“In addition, we’ve improved survival with a growing array of targeted therapies, the most dramatic of which is imatinib (Gleevec) for chronic myeloid leukemia. Moderate success has been achieved with targeted therapies in certain forms of lung cancer and myeloma. Moreover, novel research in immunotherapies shows promise in harnessing our body’s immune system to fight cancer,” Dr. Varmus said. He also mentioned advances in surgical and radiotherapy techniques, along with improvements over the past 2 decades in symptom management.
He then discussed the third category of “good news”—advances in the basic understanding of the underlying properties of the disease. “We now know unambiguously that cancer is a disease of our genomes in which the genetic information is either changed or damaged. And we have new diagnostic categories that are defined by these genetic changes, which give rise to what we now refer to as precision medicine,” Dr. Varmus said.
Scientific Dilemmas and Fiscal Constraints
Despite the advances, Dr. Varmus said the decrease in age-adjusted mortality in many cancers is unacceptably slow. “Moreover,” he continued, “several early detection methods have been overrated, most notably for prostate cancer. And although many cancers are behavior driven, we’ve had insufficient success in tobacco and weight control programs.”
Dr. Varmus used a single gene to highlight the scientific dilemma. “We have had significant scientific leads that simply haven’t materialized—like the KRAS mutation, which accounts for about 30% of all cancers—yet we still haven’t developed targeted therapies to address that clinical challenge.”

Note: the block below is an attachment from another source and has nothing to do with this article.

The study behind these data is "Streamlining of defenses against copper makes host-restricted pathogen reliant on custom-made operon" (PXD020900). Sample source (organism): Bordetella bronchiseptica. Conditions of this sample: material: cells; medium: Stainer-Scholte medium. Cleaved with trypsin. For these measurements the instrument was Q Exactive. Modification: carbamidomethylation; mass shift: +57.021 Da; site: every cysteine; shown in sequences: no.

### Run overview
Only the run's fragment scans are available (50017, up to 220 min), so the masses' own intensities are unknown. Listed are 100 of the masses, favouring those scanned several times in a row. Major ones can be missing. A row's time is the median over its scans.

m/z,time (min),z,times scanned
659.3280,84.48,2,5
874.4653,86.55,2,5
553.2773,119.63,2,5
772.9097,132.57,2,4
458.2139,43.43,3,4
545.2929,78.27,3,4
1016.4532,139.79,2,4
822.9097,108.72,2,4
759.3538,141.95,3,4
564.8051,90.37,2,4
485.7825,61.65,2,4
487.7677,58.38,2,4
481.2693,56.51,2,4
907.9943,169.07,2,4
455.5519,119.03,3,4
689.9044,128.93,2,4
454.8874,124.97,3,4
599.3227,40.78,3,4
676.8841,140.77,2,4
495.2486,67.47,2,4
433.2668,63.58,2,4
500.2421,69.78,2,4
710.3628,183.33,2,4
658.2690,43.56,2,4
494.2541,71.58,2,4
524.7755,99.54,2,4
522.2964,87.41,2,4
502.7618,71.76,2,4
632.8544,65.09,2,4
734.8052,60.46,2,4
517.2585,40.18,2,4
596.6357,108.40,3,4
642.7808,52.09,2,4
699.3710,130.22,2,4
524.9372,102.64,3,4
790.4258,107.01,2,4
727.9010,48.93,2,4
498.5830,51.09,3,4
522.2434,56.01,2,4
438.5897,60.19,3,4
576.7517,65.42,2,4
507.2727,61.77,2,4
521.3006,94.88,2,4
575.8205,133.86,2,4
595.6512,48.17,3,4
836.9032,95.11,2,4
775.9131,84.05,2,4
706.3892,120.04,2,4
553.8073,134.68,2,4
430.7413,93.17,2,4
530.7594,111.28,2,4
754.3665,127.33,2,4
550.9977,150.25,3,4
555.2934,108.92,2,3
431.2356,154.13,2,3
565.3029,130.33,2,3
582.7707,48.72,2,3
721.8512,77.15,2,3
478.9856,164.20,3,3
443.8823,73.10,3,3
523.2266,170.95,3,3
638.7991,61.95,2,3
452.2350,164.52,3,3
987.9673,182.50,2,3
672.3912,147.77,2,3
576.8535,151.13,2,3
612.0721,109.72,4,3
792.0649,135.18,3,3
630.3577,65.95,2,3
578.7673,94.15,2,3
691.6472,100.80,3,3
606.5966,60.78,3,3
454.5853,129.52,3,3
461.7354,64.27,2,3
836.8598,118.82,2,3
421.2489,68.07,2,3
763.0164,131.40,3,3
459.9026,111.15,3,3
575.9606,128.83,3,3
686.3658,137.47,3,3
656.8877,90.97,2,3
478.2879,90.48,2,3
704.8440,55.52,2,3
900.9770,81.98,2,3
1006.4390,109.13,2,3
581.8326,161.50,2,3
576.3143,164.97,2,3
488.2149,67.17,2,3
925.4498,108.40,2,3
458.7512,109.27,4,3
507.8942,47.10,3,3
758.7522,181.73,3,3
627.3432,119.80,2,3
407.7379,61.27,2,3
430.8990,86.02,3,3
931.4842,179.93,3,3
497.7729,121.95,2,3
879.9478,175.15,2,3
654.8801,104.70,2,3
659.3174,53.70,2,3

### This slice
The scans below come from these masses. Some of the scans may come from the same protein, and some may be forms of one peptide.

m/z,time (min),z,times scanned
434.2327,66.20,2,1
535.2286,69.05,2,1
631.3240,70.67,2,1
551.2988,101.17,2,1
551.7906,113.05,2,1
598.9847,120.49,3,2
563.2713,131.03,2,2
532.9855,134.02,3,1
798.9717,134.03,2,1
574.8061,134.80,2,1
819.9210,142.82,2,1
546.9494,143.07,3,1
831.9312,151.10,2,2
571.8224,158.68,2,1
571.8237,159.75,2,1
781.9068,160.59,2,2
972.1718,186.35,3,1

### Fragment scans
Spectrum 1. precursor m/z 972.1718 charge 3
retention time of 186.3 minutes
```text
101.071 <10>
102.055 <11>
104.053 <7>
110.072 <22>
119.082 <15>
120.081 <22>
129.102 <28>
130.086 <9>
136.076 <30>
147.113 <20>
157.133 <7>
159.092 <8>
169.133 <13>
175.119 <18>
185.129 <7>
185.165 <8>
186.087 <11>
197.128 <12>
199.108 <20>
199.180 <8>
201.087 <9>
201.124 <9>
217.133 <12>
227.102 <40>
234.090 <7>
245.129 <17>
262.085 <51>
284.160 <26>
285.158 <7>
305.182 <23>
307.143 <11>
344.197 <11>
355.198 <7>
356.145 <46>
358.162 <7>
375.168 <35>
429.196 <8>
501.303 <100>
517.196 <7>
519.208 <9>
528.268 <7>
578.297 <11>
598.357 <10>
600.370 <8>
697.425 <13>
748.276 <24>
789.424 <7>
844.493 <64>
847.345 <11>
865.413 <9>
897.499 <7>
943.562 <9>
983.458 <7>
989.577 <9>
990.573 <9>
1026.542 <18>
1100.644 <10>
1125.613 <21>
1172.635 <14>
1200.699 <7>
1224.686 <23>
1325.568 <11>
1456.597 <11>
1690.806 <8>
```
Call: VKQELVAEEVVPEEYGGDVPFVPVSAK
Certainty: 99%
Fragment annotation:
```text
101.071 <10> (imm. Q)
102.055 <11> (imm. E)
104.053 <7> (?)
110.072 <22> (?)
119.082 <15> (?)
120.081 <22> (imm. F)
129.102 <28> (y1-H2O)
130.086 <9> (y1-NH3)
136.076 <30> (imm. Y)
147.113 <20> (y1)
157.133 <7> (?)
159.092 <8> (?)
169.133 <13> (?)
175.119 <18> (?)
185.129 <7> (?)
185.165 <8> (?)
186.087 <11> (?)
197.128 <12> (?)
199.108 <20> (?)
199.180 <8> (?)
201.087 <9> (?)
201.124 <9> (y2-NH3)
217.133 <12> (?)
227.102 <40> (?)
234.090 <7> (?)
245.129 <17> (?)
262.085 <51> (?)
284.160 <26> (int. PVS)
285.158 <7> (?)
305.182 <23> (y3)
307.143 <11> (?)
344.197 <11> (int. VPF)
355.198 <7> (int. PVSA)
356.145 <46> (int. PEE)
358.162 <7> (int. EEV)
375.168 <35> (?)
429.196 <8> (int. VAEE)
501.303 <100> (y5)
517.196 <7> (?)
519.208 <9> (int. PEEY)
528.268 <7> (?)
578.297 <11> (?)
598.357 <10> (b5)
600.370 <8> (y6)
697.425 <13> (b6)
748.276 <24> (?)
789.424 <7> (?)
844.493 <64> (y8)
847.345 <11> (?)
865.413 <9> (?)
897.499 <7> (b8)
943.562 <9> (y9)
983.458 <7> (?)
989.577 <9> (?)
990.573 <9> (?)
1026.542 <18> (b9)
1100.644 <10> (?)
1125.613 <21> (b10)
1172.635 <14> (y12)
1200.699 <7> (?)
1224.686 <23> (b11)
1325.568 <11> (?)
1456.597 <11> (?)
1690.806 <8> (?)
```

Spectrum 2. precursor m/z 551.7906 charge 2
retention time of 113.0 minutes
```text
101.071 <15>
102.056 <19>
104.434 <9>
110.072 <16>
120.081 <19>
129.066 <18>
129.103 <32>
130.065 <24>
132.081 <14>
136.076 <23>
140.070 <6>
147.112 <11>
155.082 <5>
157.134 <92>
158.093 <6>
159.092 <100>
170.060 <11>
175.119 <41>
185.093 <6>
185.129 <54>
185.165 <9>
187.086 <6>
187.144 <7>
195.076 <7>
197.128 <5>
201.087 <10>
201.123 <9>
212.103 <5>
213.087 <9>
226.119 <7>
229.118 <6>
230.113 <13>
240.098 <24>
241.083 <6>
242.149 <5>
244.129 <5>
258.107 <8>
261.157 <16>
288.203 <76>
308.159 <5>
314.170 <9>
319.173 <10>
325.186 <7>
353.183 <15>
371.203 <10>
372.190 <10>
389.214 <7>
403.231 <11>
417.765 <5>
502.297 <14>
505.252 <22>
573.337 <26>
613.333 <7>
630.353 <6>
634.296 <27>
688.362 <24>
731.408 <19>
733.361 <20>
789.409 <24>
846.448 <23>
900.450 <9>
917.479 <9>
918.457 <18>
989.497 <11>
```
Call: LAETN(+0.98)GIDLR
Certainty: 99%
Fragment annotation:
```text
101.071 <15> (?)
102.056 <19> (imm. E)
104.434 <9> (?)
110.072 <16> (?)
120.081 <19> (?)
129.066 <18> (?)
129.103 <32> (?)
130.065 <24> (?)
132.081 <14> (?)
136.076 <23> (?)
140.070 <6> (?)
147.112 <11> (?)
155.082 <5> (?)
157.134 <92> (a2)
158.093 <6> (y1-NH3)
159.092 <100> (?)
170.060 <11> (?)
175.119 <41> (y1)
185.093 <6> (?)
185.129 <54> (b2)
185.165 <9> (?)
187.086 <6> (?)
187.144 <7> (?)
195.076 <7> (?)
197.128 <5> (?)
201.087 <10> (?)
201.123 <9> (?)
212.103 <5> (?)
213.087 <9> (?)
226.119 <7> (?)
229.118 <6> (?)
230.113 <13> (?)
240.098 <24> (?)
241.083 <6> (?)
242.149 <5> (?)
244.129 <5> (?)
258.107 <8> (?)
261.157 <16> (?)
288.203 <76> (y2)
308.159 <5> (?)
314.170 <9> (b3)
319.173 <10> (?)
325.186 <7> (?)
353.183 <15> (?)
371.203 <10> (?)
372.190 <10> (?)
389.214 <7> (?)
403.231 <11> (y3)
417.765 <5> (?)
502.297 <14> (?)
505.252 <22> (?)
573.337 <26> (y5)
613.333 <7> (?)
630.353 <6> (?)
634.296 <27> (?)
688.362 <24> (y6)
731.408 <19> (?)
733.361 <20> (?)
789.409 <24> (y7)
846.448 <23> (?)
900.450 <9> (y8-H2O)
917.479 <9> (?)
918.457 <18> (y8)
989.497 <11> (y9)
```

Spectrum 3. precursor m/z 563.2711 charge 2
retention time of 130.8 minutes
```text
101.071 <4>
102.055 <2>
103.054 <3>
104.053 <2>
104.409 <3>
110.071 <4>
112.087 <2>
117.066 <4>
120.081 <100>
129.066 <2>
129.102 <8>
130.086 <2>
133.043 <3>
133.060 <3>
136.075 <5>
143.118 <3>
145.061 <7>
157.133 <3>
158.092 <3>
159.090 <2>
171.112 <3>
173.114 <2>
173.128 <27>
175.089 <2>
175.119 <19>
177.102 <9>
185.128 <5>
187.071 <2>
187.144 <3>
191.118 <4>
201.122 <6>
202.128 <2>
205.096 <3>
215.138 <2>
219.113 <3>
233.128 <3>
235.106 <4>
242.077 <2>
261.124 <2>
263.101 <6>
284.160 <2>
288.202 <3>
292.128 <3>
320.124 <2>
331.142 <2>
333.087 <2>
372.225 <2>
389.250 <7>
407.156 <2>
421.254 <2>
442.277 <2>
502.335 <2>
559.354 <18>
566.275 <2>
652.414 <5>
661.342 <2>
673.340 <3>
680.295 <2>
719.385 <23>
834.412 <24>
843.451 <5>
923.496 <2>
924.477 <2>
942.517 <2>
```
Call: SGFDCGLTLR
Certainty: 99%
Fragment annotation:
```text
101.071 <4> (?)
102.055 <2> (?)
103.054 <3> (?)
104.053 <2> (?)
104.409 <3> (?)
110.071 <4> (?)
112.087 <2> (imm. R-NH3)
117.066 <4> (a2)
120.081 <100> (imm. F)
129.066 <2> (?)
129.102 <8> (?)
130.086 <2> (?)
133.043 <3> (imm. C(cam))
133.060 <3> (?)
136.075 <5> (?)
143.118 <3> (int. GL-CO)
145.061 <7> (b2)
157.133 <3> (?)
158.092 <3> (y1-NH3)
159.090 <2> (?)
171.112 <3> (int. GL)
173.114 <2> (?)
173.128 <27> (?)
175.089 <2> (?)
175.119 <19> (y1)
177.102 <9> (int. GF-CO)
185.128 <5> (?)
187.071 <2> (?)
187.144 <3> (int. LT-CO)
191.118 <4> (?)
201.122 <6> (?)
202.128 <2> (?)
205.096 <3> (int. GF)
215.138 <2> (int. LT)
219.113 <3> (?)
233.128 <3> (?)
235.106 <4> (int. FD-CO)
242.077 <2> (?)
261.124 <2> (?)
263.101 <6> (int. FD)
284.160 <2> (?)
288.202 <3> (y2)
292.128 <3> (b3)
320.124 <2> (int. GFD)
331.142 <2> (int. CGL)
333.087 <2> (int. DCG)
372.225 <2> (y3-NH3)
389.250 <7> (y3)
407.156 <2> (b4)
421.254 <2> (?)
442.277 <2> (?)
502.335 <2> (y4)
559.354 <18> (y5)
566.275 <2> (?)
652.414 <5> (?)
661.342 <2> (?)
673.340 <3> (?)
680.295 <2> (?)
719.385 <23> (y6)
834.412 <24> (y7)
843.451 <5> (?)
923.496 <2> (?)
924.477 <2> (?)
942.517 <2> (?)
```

After restating the obvious problem of deciphering the complex, heterogeneous biology of cancer, Dr. Varmus affirmed that inadequate financing leads the list of impediments to cancer research. “Because of fiscal constraints, we currently only fund 14% of our grant applicants. Secondary fallout from this stringency is the chilling effect it has on young researchers, many of whom might shy away from the NCI because they feel the atmosphere is self-limiting,” Dr. Varmus said.
“[Underfunding] generates an aversion-to-risk attitude by grant applicants and review panels, and consequently, they support safe science instead of revolutionary science,” he said.
“Researchers in the cancer community are also faced with an unprecedented wave of data, and we currently don’t know how to create clinical correlations from the different sets of data; solving that informatics problem is another huge challenge,” he noted.
Dr. Varmus also addressed a cultural impediment: “I have been a strong proponent of making scientific materials and literature open and accessible so investigators can freely exchange their reagents and findings. Open science is one way to partially counteract the stifling effect of fiscal stringency, so it’s an important goal,” he stressed.
“We are at an unprecedented time in our ability to turn our understanding of cancer into major clinical advances. Yet, it is a sobering time because medical research is hindered by financial shortfalls. Naturally, any cuts to our already tight budget would have devastating consequences to the NCI, an institute that contributes greatly to the public welfare. I remain an optimist, but we have to temper our goals,” Dr. Varmus concluded. n
Disclosure: Dr. Varmus reported no potential conflicts of interest.